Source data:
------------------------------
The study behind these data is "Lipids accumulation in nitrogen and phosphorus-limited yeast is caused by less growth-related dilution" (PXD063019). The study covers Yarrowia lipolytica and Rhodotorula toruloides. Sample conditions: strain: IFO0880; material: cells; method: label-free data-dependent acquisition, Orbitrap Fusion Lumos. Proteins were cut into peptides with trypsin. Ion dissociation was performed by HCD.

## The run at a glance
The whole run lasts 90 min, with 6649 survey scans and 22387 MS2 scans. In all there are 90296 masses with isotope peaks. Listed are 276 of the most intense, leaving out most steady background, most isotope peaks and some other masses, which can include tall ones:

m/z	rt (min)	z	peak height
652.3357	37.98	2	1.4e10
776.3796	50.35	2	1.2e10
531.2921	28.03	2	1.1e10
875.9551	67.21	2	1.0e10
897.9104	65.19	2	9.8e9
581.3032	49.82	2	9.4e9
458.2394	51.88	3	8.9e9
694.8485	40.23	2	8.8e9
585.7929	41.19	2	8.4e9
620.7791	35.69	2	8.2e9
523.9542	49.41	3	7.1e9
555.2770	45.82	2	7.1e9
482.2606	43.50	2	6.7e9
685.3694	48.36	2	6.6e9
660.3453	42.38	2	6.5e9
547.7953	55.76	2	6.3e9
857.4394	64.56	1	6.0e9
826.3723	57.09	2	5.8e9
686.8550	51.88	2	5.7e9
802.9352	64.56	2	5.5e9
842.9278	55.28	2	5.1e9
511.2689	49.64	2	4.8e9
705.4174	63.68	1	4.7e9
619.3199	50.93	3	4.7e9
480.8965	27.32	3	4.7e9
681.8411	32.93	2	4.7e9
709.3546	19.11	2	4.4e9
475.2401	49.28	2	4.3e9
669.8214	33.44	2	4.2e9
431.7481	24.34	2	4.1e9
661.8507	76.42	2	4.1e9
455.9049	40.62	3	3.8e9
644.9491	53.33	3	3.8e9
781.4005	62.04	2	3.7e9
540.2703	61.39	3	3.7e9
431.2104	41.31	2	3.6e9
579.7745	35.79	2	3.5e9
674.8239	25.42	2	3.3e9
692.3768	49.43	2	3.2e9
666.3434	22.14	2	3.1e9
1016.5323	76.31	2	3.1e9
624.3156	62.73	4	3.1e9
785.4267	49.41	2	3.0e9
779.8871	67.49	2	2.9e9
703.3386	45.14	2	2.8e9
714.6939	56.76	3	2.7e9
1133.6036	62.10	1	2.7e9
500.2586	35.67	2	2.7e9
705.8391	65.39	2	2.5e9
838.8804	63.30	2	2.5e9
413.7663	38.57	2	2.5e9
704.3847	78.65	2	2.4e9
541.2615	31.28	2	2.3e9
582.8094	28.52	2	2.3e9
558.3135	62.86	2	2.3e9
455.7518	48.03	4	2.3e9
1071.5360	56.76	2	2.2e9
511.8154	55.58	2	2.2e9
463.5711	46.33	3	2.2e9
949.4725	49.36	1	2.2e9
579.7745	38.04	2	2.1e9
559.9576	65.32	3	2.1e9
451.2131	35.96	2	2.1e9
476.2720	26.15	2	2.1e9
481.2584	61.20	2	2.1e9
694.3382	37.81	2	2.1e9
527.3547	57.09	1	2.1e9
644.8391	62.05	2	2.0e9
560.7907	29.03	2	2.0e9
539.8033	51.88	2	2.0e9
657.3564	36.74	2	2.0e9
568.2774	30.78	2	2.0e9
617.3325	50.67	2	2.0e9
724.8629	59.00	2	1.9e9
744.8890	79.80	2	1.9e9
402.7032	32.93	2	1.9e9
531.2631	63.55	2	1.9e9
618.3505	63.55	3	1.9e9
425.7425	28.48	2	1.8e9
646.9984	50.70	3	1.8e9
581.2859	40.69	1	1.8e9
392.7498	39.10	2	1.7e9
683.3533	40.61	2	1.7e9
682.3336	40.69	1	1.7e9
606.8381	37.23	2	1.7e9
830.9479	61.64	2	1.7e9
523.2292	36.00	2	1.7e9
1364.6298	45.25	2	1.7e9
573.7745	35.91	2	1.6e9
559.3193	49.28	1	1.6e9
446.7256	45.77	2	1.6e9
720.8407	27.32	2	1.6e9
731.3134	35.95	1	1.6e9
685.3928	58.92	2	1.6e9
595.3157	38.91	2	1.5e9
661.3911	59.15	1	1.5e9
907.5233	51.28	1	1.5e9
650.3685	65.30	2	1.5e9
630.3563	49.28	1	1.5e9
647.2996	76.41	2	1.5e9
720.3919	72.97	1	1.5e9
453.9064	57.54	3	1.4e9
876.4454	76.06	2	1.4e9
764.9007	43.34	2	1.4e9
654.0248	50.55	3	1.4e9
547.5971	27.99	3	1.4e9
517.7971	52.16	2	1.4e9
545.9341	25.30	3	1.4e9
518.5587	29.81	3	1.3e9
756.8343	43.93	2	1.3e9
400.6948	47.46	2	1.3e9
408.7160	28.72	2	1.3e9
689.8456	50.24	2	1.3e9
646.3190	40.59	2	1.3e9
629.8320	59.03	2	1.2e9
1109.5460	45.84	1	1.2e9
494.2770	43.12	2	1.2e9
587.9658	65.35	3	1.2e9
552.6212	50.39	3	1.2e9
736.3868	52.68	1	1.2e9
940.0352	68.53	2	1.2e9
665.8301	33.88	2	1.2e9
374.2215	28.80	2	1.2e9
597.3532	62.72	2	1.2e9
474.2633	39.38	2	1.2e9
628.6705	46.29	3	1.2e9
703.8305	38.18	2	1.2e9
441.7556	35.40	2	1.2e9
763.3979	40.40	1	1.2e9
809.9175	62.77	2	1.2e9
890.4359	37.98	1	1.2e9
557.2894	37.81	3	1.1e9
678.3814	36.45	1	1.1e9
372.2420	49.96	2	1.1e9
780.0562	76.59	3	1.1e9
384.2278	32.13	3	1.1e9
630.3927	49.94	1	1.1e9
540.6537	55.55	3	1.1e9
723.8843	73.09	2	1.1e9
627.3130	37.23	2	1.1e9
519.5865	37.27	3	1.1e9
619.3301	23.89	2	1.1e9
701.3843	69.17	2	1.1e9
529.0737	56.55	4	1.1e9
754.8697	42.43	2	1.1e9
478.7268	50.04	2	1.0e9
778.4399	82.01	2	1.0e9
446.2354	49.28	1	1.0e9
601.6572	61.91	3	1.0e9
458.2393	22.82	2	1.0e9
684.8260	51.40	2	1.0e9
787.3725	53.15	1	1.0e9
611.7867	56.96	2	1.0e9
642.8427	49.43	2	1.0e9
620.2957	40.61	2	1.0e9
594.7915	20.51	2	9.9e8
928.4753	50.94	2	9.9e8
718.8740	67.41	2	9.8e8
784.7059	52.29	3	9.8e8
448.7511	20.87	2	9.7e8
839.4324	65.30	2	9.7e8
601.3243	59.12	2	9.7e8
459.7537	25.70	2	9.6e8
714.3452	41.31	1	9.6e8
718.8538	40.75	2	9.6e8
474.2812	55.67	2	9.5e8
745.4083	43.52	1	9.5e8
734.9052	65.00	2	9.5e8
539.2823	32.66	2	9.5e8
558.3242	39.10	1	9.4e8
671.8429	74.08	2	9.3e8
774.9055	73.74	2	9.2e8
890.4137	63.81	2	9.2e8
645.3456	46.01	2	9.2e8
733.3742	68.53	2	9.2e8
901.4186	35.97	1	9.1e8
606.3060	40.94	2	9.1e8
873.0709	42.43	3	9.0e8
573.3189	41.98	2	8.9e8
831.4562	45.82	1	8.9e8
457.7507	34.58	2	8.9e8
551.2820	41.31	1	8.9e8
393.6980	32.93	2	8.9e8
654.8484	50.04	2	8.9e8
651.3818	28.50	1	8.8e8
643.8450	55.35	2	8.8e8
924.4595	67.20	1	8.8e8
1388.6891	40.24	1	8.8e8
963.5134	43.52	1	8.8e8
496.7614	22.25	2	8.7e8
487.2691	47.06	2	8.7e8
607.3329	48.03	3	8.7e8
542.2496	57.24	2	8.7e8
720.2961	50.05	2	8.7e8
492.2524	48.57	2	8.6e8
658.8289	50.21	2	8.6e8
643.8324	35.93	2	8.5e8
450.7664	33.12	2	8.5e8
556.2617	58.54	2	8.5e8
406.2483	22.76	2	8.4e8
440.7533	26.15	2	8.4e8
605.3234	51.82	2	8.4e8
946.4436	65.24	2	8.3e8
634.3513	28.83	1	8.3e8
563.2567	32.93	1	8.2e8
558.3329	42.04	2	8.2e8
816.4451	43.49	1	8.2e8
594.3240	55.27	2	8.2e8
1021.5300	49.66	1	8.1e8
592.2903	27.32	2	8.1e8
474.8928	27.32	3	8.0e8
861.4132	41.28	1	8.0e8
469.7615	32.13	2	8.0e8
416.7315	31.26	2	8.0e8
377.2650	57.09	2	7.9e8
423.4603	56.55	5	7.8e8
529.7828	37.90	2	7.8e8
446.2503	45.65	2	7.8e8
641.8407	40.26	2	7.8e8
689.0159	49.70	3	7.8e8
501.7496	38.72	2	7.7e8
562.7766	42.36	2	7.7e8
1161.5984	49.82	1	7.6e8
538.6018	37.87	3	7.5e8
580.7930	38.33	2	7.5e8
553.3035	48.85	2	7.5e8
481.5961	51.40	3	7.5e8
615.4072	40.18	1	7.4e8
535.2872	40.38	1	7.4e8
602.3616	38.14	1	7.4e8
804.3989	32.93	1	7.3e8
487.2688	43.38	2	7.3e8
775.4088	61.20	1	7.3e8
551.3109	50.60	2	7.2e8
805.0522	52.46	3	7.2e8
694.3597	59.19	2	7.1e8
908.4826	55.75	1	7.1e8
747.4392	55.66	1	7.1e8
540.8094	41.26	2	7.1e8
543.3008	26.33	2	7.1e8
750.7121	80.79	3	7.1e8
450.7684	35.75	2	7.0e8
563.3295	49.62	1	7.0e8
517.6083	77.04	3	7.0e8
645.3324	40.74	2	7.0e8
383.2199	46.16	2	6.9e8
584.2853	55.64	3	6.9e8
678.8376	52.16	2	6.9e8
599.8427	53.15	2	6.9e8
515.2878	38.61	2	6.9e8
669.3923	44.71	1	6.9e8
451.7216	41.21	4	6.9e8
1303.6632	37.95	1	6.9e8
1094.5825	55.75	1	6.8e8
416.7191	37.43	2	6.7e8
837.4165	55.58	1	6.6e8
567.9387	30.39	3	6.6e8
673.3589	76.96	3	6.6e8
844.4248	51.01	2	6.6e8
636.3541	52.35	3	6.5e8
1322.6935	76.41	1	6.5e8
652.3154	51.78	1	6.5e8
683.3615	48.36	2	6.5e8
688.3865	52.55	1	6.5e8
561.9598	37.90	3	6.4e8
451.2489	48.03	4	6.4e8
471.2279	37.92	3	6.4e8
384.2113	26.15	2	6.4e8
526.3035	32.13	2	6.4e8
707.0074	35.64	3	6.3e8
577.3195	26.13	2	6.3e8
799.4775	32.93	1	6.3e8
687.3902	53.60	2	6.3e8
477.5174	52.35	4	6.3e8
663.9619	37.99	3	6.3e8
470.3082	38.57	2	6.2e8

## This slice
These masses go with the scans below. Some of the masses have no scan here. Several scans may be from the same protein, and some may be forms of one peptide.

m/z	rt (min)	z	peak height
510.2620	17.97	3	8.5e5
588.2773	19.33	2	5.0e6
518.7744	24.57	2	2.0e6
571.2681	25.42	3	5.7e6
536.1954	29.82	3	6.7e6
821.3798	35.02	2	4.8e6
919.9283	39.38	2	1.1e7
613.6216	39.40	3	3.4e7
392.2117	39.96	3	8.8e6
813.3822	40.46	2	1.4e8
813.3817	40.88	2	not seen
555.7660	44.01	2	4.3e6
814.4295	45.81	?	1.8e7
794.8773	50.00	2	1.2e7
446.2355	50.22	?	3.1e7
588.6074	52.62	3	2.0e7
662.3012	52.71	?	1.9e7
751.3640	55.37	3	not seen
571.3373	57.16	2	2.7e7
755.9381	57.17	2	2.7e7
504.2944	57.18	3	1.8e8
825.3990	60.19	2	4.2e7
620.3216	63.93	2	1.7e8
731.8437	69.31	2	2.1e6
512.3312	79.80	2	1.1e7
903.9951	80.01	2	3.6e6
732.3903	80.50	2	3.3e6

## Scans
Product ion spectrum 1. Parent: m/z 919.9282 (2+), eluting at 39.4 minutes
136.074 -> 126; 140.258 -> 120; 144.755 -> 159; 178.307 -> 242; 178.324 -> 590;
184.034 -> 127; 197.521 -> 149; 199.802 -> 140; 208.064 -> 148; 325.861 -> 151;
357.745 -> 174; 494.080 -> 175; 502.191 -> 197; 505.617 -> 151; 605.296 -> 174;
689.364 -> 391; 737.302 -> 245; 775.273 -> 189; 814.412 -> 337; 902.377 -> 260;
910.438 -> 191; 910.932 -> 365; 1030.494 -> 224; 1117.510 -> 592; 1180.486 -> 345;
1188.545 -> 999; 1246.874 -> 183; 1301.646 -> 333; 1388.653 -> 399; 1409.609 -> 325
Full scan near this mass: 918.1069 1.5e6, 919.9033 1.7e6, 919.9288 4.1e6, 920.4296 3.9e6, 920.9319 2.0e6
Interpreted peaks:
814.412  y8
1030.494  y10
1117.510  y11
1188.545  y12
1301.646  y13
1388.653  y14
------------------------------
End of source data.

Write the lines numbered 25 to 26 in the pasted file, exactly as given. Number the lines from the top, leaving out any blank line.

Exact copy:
842.9278	55.28	2	5.1e9
511.2689	49.64	2	4.8e9